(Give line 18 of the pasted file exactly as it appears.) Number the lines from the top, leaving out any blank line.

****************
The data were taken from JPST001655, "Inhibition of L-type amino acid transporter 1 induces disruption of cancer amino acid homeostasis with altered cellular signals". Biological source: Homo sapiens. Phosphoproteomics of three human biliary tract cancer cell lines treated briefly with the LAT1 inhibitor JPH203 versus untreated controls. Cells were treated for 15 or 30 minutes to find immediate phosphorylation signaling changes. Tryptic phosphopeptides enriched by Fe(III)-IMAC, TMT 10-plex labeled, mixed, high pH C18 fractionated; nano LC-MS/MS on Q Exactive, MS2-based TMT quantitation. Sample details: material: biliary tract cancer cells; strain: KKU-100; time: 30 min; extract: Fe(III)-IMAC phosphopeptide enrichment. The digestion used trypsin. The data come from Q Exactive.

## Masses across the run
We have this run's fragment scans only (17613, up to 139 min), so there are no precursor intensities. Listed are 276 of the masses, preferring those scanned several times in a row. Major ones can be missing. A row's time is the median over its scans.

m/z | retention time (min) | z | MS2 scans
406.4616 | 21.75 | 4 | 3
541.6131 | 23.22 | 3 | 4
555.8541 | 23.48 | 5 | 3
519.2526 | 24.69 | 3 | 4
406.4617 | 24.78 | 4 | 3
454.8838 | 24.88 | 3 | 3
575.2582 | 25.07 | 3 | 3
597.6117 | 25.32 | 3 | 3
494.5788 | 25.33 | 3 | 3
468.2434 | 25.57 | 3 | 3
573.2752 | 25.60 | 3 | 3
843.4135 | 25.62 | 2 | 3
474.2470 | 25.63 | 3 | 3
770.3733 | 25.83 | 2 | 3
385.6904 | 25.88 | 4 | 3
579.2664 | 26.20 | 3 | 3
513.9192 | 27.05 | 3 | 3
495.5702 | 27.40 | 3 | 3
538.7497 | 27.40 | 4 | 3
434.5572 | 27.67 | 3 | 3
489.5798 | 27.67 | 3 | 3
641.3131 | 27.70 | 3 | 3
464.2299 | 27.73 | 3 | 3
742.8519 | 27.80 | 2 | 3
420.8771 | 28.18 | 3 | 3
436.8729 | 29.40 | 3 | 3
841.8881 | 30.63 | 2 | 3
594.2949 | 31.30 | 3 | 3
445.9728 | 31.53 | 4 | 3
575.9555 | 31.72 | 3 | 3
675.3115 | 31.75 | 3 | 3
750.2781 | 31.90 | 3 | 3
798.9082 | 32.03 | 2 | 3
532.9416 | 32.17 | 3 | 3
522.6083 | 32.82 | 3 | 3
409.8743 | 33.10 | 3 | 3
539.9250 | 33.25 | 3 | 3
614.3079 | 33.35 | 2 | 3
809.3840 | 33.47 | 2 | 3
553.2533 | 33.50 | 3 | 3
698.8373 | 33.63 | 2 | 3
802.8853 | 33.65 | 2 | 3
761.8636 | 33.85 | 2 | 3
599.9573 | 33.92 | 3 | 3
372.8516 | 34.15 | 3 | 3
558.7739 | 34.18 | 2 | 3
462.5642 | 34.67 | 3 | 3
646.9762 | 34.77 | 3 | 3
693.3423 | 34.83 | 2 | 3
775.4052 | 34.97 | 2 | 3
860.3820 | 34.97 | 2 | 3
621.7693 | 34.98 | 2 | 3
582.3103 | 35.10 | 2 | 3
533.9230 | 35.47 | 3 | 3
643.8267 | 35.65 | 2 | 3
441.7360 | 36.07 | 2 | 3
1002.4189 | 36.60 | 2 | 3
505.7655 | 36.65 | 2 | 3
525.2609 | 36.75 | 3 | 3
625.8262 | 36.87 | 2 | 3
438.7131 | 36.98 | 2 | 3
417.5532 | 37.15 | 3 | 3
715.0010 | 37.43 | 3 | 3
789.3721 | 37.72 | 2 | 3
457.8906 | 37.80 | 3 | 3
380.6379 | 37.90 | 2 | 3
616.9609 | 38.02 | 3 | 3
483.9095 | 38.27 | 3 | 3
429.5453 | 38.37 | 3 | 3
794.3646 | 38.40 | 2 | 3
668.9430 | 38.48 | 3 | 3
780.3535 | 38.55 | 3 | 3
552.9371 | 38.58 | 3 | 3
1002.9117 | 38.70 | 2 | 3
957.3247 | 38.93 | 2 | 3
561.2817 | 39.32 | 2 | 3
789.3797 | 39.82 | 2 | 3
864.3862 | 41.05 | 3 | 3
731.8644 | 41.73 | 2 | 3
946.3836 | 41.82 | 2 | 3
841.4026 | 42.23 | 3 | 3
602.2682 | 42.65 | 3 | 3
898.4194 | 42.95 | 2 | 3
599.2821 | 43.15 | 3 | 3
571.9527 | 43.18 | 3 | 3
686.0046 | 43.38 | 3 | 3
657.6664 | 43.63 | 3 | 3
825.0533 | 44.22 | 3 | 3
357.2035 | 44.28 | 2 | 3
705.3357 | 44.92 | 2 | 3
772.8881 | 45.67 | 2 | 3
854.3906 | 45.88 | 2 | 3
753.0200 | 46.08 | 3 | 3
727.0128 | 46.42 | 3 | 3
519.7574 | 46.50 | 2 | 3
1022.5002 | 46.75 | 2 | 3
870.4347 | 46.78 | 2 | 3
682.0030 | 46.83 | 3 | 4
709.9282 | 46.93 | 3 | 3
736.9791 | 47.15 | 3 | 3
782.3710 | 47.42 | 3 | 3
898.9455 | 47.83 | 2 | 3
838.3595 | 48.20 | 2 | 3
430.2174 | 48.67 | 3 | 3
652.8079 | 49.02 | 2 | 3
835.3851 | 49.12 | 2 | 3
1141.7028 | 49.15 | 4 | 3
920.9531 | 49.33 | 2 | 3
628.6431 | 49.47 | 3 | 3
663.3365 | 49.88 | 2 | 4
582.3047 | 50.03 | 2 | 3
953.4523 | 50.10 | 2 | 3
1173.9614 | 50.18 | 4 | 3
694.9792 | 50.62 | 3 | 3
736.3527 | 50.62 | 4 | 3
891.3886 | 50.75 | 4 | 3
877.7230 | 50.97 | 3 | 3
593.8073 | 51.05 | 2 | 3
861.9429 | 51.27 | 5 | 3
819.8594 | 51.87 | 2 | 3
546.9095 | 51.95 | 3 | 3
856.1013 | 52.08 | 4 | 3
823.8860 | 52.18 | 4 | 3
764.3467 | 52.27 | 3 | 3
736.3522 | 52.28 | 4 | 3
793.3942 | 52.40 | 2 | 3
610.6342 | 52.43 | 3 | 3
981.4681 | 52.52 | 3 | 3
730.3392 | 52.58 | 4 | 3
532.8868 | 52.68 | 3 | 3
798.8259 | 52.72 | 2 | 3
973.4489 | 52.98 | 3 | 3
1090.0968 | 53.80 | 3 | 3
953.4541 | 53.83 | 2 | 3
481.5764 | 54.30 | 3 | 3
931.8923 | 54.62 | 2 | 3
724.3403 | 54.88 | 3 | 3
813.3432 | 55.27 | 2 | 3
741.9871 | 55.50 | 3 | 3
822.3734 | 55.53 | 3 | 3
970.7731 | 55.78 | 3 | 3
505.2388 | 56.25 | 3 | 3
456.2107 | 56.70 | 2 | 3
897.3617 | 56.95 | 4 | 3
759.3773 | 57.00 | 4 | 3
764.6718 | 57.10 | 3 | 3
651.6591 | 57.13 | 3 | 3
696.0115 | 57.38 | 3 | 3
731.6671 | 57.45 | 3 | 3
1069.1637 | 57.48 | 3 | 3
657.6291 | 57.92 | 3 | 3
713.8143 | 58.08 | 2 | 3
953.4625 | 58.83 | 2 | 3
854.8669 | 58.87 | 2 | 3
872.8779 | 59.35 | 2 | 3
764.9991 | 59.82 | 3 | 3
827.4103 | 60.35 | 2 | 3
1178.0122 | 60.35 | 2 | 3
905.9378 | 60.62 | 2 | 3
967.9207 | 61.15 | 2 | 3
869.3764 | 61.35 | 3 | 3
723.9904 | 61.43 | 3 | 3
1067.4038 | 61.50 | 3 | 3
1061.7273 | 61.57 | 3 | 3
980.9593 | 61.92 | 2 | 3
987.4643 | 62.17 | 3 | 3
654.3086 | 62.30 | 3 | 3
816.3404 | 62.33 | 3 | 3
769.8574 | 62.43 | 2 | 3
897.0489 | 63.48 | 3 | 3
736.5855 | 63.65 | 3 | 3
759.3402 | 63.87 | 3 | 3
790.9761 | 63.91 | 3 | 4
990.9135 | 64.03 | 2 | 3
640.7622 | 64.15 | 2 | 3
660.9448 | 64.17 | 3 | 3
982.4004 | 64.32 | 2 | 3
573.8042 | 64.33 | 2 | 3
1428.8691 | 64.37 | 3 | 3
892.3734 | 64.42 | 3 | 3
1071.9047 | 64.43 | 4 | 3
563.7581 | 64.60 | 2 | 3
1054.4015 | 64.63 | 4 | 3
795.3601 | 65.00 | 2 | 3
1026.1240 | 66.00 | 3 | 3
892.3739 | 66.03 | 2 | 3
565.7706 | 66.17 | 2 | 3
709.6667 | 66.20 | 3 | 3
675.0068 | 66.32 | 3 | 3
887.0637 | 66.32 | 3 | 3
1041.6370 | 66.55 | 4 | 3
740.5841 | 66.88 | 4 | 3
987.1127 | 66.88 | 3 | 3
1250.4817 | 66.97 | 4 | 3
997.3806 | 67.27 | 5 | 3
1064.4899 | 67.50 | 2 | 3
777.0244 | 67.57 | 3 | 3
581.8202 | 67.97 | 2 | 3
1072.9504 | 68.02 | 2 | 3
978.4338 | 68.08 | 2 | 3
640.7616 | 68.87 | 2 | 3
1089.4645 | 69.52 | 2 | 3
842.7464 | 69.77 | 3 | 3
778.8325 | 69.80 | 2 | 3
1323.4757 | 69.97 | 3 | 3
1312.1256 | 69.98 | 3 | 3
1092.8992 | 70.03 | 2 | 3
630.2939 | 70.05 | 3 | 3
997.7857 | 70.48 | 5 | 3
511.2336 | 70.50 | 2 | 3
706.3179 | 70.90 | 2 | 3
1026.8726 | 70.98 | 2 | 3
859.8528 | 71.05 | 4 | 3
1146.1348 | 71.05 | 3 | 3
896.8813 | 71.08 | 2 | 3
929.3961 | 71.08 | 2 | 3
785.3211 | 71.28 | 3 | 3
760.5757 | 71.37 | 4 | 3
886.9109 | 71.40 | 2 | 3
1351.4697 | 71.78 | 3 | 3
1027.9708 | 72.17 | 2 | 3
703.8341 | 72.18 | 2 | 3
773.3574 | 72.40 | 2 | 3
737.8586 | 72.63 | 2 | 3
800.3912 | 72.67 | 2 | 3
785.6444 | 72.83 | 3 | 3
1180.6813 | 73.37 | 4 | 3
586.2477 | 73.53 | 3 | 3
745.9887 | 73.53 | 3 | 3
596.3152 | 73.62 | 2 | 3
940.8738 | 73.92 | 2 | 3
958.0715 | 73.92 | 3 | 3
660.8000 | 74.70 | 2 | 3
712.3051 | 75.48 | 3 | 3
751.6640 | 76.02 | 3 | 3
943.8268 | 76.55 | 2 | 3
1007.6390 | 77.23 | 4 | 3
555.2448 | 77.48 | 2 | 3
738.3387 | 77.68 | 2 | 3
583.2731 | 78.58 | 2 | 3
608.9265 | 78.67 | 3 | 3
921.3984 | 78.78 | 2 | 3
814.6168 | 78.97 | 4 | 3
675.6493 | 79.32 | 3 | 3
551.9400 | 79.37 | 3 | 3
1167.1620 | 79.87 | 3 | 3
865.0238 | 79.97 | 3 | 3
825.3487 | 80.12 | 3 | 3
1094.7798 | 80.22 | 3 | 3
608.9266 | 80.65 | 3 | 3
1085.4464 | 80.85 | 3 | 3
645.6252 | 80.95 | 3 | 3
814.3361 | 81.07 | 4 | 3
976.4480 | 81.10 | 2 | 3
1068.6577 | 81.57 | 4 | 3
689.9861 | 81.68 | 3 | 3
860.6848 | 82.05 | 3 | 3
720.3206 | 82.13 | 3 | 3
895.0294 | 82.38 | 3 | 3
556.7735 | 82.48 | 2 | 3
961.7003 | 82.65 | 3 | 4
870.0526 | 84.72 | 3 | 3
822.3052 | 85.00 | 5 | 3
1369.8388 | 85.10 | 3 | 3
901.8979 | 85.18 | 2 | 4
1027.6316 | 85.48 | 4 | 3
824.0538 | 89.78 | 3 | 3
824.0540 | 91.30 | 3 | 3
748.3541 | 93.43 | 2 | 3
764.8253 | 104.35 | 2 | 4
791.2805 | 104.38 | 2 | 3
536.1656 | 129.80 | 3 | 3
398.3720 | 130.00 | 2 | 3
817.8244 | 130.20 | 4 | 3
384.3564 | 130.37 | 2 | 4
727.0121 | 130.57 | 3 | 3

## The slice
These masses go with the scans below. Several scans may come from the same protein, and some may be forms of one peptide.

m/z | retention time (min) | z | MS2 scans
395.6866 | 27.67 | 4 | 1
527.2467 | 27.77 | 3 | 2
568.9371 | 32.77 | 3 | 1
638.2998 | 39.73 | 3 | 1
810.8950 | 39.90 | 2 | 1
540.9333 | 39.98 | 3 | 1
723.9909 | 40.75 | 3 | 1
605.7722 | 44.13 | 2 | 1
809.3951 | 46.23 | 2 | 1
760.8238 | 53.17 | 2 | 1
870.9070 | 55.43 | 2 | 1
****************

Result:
770.3733 | 25.83 | 2 | 3